Spring has officially arrived, but without the rain. Every day the drama worsens in the Cuban countryside, especially in the East. Throughout the length and breadth of the country, the private agricultural sector is experiencing a very difficult situation, because of the precariousness of resources and the lack of methods to transport water.
While the world celebrates International Water Day many farmers look to the sky to try to predict when the rains will come. The year has begun with negative omens. Between November 2014 and the end of January an accumulated shortage of rain has affected 52% of the country. Among the provinces most affected are Pinar del Río, Artemisa, Cienfuegos, Villa Clara, Camagüey, Las Tunas, Granma, Santiago de Cuba and Guantánamo.
Camagüey, which provides a quarter of the country’s production of milk and meat, is in a state of emergency because of the rainfall deficit and the low level of its reservoirs. Keeping the livestock fed and the crops irrigated has become an almost impossible task. The problems do not stop there. The region’s weather center has warned of the danger of forest fires in the coming weeks.
In the city of tinajones (claypots), families who have a well feel fortunate, while others depend on water trucks and buy drinking water from street merchants who trade in different quantities such as jars, jugs and buckets.
The poor condition of supply networks with millions of leaks, means that a high percentage of pumped water is lost
The Government and the National Institute of Water Resources (INRH) call to increase saving measures and better organize distribution cycles. However the poor condition of the supply networks, with millions of leaks, means that a high percentage of pumped water is lost.
The province of Sancti Spiritus faces a similar situation. At least 25 water supply sources are below minimum capacity and 43,000 people depend on water trucks for cooking, washing, domestic hygiene and irrigating the fields. Experts agree that the worst is yet to come, when temperatures rise along with consumption of the precious liquid.
The city of Trinidad is also going through a difficult time dealing with an increase in tourism while its water systems are virtually empty. Its main source of supply, the San Juan de Letrán Springs, located in the Escambray Mountains, are only supplying 25 quarts per second right now, versus the 110 that normally occurs for these dates.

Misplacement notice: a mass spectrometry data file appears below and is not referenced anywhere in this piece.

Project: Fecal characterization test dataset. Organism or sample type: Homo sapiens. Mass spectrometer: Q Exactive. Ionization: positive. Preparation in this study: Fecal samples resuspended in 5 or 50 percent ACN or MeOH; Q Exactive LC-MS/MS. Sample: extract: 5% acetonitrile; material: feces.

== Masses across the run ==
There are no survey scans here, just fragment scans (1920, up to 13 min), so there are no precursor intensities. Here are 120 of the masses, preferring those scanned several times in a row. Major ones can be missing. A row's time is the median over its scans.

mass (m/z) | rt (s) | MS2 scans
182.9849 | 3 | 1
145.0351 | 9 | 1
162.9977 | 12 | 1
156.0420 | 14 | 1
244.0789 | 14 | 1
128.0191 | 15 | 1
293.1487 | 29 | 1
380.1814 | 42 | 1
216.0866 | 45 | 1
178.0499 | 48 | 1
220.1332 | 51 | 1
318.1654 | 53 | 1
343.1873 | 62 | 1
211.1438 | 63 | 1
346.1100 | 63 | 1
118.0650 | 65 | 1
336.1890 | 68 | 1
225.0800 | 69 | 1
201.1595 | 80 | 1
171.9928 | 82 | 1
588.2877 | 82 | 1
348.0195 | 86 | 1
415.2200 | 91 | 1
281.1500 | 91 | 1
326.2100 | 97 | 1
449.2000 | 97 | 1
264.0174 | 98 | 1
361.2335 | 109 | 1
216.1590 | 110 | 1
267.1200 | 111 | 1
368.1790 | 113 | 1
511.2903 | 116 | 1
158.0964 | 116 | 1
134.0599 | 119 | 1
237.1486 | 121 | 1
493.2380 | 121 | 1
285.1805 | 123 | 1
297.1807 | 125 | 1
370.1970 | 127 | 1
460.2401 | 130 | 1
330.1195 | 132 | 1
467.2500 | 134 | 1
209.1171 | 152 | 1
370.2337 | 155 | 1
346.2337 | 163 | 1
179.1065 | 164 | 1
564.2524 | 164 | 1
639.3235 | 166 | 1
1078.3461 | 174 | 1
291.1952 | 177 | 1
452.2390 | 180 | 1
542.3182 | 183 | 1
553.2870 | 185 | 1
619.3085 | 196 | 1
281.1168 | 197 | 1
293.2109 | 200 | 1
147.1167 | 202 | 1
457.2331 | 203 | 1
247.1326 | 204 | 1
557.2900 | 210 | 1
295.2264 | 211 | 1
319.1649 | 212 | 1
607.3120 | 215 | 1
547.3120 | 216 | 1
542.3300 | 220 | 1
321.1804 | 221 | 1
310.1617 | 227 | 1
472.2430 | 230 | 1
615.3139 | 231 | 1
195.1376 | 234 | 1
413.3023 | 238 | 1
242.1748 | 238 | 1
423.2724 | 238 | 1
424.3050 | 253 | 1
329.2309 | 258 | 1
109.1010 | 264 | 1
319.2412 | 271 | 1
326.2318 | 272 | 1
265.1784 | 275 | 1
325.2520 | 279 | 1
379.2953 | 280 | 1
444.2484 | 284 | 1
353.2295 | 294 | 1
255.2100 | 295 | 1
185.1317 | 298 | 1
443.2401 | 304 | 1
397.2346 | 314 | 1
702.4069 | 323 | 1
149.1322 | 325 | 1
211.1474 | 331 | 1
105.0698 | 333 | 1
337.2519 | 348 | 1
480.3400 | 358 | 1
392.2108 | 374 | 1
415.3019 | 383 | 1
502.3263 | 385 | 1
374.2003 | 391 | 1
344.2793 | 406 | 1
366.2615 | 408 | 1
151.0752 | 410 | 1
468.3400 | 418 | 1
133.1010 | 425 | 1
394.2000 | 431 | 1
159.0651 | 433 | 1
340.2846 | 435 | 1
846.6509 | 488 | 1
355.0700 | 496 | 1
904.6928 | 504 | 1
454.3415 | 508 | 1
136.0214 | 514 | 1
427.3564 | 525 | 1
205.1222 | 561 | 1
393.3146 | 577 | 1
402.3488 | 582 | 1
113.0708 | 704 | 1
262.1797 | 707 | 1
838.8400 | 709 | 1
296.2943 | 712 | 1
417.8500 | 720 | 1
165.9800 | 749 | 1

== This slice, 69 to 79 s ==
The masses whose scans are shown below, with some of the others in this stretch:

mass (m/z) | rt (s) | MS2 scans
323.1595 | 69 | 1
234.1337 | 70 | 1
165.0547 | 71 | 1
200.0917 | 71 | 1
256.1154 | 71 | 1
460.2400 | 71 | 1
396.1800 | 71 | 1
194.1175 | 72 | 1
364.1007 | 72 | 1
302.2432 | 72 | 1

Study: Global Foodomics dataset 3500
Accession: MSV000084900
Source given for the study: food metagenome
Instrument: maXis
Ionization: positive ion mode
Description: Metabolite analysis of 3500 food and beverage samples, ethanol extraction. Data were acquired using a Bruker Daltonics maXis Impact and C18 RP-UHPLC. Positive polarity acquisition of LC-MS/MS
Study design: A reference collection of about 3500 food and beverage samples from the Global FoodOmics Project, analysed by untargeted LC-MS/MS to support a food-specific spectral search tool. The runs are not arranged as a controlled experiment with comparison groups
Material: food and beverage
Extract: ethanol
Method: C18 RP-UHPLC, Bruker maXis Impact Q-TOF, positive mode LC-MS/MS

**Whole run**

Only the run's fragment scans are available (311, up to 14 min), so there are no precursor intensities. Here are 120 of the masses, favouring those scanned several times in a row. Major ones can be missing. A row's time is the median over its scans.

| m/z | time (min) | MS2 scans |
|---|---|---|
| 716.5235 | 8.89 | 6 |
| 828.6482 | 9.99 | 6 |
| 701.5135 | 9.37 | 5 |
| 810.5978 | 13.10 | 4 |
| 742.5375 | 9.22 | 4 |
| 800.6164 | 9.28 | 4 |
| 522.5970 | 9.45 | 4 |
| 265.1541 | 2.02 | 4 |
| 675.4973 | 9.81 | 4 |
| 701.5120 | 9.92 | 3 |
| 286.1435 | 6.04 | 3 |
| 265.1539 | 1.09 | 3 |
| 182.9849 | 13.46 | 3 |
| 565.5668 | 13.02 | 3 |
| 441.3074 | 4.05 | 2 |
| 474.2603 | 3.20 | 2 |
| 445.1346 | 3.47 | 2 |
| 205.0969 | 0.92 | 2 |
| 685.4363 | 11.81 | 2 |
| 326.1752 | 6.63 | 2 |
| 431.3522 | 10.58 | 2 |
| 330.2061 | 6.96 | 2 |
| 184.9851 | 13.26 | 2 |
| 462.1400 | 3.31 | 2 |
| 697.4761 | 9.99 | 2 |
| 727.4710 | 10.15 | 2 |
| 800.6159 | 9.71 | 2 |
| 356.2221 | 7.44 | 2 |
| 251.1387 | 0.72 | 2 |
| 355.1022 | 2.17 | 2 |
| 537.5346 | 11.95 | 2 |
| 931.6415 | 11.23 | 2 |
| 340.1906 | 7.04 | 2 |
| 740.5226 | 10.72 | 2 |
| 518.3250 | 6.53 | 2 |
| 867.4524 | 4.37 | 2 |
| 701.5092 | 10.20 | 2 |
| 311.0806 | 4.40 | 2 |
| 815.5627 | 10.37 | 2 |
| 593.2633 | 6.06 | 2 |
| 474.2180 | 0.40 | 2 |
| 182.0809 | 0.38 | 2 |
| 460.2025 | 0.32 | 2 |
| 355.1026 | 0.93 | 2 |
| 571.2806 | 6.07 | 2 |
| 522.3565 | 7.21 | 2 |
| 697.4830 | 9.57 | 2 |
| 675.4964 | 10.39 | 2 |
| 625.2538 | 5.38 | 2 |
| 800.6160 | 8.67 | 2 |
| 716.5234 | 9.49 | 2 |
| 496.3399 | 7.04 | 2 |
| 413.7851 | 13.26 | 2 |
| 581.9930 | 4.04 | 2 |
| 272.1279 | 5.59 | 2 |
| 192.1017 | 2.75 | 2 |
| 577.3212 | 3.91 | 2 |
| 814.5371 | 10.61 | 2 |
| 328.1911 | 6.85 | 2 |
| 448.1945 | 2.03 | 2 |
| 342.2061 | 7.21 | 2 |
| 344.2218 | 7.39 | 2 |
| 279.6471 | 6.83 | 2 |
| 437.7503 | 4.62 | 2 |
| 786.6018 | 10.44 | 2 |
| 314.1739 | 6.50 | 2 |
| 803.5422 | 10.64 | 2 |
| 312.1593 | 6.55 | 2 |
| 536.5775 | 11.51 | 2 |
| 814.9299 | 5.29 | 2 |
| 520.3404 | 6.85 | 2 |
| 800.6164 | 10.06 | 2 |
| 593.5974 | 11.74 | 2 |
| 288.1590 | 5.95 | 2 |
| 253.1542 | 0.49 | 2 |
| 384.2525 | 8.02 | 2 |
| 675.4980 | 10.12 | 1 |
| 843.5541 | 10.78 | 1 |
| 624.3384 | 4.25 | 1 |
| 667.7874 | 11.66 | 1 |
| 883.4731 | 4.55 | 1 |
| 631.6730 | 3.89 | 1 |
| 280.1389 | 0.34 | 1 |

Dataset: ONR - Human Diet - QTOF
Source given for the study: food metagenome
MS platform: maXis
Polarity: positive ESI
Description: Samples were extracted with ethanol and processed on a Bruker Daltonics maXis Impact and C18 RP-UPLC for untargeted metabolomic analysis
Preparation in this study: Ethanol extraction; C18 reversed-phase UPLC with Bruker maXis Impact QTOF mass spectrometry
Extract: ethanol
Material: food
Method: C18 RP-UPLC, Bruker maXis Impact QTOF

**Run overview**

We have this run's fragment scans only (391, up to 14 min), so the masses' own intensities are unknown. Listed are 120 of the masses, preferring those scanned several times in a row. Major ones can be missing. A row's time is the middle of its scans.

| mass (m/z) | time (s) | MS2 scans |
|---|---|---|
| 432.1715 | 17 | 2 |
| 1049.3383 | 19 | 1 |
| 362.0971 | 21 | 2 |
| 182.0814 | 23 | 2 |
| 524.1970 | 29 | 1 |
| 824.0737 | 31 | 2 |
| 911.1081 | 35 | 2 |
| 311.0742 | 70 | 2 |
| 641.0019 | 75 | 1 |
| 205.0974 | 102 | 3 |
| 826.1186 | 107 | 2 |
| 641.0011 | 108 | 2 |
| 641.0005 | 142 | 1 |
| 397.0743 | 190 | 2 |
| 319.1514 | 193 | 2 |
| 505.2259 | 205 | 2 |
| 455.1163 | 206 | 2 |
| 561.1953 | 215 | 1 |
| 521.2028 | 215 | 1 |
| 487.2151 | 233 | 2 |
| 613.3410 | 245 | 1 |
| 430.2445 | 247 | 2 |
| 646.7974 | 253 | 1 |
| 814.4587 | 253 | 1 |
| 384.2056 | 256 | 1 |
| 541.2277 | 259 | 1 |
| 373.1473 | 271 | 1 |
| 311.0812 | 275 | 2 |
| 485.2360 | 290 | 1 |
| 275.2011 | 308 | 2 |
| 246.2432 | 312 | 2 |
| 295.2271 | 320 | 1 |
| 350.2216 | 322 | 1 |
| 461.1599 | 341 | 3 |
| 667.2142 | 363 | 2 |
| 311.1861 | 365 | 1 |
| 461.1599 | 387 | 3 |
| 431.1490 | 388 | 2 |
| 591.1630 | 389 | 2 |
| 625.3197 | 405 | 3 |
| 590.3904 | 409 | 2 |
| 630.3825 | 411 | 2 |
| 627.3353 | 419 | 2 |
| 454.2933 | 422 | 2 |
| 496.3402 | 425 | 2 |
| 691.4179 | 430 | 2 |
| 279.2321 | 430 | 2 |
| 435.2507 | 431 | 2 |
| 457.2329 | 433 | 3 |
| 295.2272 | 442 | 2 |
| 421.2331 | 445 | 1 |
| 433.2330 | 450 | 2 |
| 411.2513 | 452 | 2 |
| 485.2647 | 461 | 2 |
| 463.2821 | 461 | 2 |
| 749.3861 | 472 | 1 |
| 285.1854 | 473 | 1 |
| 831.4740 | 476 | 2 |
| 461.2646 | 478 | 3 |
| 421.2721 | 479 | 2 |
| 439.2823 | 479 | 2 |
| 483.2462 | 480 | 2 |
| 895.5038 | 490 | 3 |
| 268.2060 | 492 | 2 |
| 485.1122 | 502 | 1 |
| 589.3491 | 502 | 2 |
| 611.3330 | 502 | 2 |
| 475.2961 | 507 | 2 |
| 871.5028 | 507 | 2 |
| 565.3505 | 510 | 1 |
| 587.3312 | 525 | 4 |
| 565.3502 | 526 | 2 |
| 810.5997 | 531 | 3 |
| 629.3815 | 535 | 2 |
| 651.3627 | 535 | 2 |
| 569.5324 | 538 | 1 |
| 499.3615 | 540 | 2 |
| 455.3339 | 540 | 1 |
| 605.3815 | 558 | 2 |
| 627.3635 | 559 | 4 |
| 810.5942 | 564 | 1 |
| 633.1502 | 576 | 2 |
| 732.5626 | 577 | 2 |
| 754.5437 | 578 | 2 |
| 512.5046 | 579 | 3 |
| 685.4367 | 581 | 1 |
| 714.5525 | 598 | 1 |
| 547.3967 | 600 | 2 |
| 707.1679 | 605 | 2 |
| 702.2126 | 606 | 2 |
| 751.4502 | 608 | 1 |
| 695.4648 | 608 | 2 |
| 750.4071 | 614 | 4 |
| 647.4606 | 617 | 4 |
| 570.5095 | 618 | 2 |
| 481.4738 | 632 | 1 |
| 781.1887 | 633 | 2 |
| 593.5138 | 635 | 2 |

The city of Trinidad is also going through a difficult time dealing with an increase in tourism while its water systems are virtually empty
Maurilio Gonzalez, who lives on the outskirts of the city of Ciego de Ávila, shows his emaciated cattle surrounded by flies. He complains that the pastures aren’t providing the food needed to sustain the dairy herd. “I have to leave very early every morning to see from what center I might get byproducts from sugar-making so that at least my cattle don’t die.” Pointing to the land around him, he says, “There is no grass anywhere, it is all burned up by the sun.”
Havana does not escape the problems associated with drought. Antonio Castillo, deputy director of operations for Havana Water (AH), told the state media that at the end of April the supply sources for the capital’s water will be at levels between normal and unfavorable. If rain is not abundant in May, the city will face serious problems with distribution.
Josefina Iriarte lives in a part of Old Havana that only receives water through so-called pipes. “A few weeks ago the supply became more regular and prices went up,” says this resident of Cuba Street, whose sons are experts at dragging water tanks from hundreds of yards away. The whole house is designed to store every drop. “But you can’t get it if there isn’t any and the longer it doesn’t rain the harder it gets.”
The reservoirs of Santiago de Cuba only store 255,769,000 cubic meters right now, 37% of their capacity and one of the lowest levels in recent years. Dams showing alarming situations are the Protesta de Baraguá Dam and Carlos Manuel de Céspedes Dam, the largest in the country which are responsible for supplying water to the neighboring provinces of Holguin, Granma and Guantanamo, on the eastern end of the island.
Don’t just look up and hope that the rains fall; we must rethink our models of water consumption
Cuba has 242 dams, dozens of micro dams and about 2,420 aqueducts. The networks run over 37,000 miles with 70 water treatment plants and 3,200 miles of sewers. But most of that infrastructure shows some deterioration and in some cases is in a calamitous state. Millions of quarts a year are wasted due to damaged taps and pipes that spill the water before it reaches residences and farms.
Last February, the Director of Organization, Planning and Information of the National Institute of Water Resources (INRH), Bladimir Matos, called for “a culture of conservation among users” to try to mitigate the effects of the current drought and to confront the challenges for the country and around the globe with regards to water reserves.
The United Nations has put out a call to think about how to distribute water resources more efficiently and equitably in the future. In other words, don’t just look up and hope that the rains fall; we must rethink our models of water consumption.